Hijr Isma'il, The burial place of Hagar
|Well-known As||Ibrahim's wife and Isma'il's mother|
|Well-known Relatives||Ibrahim, Isma'il|
|Place of Birth||Egypt|
|Place of Residence||Mecca|
|Burial Place||Hijr Isma'il|
Hagar or Hājar (Arabic: هاجَر) was Abraham (a)'s wife and Ishmael (a)'s mother. She was a female slave of the Egyptian king, given to Sarah, Abraham's wife, as a gift. And Sarah gave her to Abraham (a) as a gift, and then she gave birth to Ishmael (a).
After Ishmael's birth, Sarah was saddened that Hagar gave birth to a baby while she was unable to have a baby. Thus, at the command of God, Abraham (a) took Hagar and her child from Syria to Mecca, which was then a dry uninhabited desert. According to the Torah, and contrary to Islamic sources, Hagar migrated after the birth of Isaac (a) and without company of Abraham (a).
On one account, Hagar was the daughter of the Egyptian king who was captivated as a slave after riots by some people in today's Ain Shams, and was sold to the next Egyptian king.
Hagar as Gift from the Egyptian King to Sarah
On Islamic accounts, at about the age of seventy, Abraham (a) was commanded by God to migrate from Babylon. Thus, together with his wife Sarah, his nephew Lot (a), and other followers of his, he went to Egypt. The Egyptian king became fond of Sarah, and out of fear, Abraham (a) introduced himself as Sarah's brother. According to ibn Athir's report, whenever the Egyptian king intended to approach Sarah, his hands were paralyzed. This happened three times until the king asked Sarah to pray that his hand go back to the original state. After Sarah's prayer, the king let her go and gave Hagar, a Coptic concubine of his, to Sarah as a gift.
Migration from Levant to Mecca
Abraham (a) could not have a baby from Sarah. Thus, Sarah gave him Hagar so that Abraham (a) could have a baby from her. When Hagar gave birth to Ishmael, Sarah was saddened, because should could not have a baby. After Ishmael's birth and the sadness of Sarah, God commanded Abraham (a) to take Ishmael (a) and his mother from Levant to Mecca. Abraham (a) took them to Mecca which was a dry and uninhabited desert at the time. He left them in the location where the House of God was later reconstructed, near the present location of Zamzam water well.
The name, "Hajar," does not appear in the Qur'an, but the story of her migration from Levant to Mecca appears in Qur'an 14 (Sura Ibrahim).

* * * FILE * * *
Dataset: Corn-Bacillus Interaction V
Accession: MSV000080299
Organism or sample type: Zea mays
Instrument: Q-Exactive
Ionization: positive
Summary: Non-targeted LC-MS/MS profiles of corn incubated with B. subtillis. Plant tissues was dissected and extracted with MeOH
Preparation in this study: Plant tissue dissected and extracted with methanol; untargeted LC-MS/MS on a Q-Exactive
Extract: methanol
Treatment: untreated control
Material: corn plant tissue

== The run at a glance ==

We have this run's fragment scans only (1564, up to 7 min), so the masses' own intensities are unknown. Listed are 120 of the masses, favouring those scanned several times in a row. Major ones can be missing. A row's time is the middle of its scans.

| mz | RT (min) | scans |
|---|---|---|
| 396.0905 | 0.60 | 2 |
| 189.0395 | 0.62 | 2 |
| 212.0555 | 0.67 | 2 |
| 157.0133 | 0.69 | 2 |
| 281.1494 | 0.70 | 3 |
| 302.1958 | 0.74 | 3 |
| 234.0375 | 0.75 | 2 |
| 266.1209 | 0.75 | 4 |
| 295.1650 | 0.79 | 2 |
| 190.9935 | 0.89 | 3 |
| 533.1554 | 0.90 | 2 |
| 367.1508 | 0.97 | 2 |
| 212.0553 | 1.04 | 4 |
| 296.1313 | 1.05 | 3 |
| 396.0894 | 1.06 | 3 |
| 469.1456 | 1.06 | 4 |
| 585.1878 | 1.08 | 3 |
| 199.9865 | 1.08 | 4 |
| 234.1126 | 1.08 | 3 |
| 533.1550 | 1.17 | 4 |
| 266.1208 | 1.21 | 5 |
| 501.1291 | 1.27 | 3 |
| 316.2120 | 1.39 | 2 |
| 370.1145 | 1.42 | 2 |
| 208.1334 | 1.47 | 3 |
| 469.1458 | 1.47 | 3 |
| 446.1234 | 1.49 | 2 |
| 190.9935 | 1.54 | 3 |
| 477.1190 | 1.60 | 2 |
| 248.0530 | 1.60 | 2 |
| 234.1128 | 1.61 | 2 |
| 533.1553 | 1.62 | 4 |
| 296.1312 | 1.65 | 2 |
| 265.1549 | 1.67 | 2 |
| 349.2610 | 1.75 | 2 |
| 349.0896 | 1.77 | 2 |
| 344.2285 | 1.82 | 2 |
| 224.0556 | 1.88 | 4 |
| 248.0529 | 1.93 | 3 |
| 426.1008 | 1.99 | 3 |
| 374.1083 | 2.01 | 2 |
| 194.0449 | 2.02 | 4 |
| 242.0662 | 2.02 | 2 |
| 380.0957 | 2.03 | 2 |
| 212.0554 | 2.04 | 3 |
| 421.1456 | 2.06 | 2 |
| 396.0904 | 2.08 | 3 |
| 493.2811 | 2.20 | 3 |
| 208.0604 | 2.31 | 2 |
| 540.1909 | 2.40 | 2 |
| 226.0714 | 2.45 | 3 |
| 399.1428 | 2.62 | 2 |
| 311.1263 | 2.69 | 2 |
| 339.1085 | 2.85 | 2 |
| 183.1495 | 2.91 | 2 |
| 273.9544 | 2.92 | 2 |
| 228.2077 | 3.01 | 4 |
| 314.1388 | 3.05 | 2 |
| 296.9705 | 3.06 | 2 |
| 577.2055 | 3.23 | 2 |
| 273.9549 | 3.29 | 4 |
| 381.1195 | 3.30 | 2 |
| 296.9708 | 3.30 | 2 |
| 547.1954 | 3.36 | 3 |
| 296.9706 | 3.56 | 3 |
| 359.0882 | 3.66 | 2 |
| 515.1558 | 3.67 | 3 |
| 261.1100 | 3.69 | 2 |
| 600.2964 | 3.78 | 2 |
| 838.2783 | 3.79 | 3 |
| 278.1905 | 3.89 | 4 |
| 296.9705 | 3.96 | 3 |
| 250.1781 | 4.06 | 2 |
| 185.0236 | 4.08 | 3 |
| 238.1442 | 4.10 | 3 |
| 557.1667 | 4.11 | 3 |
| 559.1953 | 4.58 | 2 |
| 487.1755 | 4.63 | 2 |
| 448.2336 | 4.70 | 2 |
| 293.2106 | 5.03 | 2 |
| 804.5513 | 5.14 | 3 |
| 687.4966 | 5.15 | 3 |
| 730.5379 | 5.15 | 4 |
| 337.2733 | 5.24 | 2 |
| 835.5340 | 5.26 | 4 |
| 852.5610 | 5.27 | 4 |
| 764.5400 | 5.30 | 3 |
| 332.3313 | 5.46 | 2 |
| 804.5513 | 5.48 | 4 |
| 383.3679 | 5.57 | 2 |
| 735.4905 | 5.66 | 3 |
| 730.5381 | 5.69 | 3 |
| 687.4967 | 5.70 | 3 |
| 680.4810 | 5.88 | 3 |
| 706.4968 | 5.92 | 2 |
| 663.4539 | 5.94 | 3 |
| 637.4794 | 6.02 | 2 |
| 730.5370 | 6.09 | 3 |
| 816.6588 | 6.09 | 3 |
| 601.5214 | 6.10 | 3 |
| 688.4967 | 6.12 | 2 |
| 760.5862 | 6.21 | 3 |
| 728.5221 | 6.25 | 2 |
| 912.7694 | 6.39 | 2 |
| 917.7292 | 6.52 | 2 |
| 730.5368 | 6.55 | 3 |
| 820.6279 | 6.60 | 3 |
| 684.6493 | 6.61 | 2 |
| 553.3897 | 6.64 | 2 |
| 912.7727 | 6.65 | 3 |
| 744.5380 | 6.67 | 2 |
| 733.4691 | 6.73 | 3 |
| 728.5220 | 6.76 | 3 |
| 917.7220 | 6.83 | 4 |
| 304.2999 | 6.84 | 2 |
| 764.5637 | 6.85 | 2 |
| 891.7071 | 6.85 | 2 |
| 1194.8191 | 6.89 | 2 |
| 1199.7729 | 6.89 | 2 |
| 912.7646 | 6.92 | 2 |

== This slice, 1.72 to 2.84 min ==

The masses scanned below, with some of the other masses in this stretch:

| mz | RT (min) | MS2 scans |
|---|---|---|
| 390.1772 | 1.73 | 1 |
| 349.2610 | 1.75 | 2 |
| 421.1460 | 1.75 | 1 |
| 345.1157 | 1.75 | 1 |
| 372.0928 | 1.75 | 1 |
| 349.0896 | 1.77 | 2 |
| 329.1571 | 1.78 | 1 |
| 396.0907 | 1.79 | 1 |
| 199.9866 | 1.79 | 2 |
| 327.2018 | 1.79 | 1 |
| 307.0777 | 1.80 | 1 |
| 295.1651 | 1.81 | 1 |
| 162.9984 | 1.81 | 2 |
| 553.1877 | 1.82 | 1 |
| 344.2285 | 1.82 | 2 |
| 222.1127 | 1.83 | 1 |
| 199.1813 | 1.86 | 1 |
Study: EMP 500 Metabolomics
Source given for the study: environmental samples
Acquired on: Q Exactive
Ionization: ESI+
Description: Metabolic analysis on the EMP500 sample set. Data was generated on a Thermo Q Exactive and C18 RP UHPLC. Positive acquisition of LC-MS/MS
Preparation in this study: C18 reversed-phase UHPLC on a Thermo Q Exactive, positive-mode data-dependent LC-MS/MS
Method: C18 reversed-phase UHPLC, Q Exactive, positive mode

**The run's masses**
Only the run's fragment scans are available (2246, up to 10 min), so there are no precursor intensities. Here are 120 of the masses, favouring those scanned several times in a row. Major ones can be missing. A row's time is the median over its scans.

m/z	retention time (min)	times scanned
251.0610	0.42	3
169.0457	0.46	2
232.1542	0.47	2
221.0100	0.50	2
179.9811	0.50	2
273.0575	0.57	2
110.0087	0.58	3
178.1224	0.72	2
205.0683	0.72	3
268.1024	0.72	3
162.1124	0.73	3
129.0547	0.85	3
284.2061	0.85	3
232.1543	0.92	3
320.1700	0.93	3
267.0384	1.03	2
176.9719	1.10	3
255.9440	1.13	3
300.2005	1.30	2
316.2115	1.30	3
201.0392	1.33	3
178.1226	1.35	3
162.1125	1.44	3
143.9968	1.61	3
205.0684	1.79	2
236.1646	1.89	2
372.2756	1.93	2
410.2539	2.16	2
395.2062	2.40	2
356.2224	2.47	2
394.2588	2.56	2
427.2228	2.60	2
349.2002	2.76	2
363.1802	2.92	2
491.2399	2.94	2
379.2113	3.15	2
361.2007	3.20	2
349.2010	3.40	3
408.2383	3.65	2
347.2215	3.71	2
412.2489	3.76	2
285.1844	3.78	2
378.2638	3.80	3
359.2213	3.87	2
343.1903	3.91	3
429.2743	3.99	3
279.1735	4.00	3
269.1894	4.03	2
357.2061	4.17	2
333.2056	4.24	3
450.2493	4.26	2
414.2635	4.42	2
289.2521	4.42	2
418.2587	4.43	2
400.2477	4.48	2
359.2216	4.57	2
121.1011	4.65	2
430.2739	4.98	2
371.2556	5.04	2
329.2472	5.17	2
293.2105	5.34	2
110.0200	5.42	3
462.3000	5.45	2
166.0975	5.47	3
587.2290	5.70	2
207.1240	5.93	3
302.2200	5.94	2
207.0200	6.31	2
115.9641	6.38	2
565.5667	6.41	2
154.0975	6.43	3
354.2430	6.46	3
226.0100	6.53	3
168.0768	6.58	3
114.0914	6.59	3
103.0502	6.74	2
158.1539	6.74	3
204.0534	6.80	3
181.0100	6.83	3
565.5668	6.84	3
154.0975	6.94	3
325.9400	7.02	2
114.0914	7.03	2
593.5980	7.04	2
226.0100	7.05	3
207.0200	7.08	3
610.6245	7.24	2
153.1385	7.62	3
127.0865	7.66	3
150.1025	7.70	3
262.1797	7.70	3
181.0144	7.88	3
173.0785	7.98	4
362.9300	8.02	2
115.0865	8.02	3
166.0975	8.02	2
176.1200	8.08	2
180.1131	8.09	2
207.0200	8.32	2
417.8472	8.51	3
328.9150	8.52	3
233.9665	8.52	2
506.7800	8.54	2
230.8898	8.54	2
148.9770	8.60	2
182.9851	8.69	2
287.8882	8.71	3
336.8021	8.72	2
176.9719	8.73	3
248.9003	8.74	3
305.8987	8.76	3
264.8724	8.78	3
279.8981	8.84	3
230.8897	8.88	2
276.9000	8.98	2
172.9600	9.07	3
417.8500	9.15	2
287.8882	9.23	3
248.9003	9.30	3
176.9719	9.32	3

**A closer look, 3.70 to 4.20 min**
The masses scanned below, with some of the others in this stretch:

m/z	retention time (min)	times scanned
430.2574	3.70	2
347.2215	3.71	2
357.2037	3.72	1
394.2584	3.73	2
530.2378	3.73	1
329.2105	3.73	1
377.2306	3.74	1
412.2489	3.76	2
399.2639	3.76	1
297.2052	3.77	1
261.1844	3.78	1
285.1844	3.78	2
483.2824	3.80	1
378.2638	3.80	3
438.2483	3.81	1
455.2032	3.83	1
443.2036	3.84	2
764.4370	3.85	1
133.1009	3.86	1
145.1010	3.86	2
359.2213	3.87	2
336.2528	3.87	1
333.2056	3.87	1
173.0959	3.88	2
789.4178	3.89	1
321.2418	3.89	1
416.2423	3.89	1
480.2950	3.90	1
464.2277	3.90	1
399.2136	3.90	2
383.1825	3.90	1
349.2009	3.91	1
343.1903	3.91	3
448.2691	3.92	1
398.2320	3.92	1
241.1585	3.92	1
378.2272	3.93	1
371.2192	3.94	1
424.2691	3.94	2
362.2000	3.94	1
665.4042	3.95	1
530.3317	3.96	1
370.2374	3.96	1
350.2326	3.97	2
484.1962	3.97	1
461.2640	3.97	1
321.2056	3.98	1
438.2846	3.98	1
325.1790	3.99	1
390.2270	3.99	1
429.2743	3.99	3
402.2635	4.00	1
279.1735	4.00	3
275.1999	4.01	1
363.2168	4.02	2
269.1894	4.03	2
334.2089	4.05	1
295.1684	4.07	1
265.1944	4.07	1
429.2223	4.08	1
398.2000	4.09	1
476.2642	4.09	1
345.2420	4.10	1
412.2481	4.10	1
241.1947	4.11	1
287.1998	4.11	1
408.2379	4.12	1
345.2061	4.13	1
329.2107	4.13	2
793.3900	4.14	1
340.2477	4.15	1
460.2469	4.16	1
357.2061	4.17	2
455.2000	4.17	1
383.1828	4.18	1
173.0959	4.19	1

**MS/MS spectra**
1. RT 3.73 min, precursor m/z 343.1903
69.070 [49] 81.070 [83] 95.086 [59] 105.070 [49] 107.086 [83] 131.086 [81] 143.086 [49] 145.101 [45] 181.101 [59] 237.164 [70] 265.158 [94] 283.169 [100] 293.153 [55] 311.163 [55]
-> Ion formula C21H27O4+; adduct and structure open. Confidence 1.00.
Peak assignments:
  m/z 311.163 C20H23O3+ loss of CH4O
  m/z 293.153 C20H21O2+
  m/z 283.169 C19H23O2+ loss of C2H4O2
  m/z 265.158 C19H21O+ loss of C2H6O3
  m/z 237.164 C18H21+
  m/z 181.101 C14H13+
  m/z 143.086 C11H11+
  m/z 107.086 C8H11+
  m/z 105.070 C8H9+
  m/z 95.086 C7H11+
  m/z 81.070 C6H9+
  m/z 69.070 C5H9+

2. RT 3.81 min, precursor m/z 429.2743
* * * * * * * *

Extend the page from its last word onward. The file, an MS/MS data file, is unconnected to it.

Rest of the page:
"Hagar to Abraham: "Do you abandon us in a land where there is no companion, no water, and no food? Abraham told her: sufficient for you is the God who commanded me to do this."
According to a hadith from Imam al-Sadiq (a), when Abrahm (a) left Hagar and Ishmael (a) in Mecca and then returned home, Ishmael (a) was thirsty. In order to find water, Hagar walked seven times back and forth in the distance between Mount Safa and Mount Marwa, but she failed to find water. When she went back to Ishmael (a), she saw that water had sprung from the ground under his feet, which came to be known as Zamzam water well. This is the origin of the ritual of running between Safa and Marwa as a practice of hajj.
According to Islamic sources, Hagar migrated before the birth of Isaac (a), since Sarah was saddened that Hagar could give birth to a baby. However, according to the Torah, Hagar migrated after the birth of Isaac (a). Moreover, the Torah recounts the reason why God commanded Abraham (a) to take Hagar and Ishmael (a) from Levant to Mecca as follows: "when Sarah saw that Ishmael bothers Isaac, she told Abraham that the child of the concubine (Hagar) cannot inherit him when her own child, Isaac, is his inheritor. Thus, she asked him to send away. Moreover, according to the Torah and contrary to Islamic accounts, Abraham did not accompany Hagar and Ishmael."
Place of Burial
Hagar is buried in Hijr Isma'il. According to hadiths, it is from the respect for her grave that, when circumambulating around the Ka'ba, Muslims only walk around Hijr without entering it lest they step on Hagar's grave.
- The material for this article is mainly taken from هاجر in Farsi WikiShia.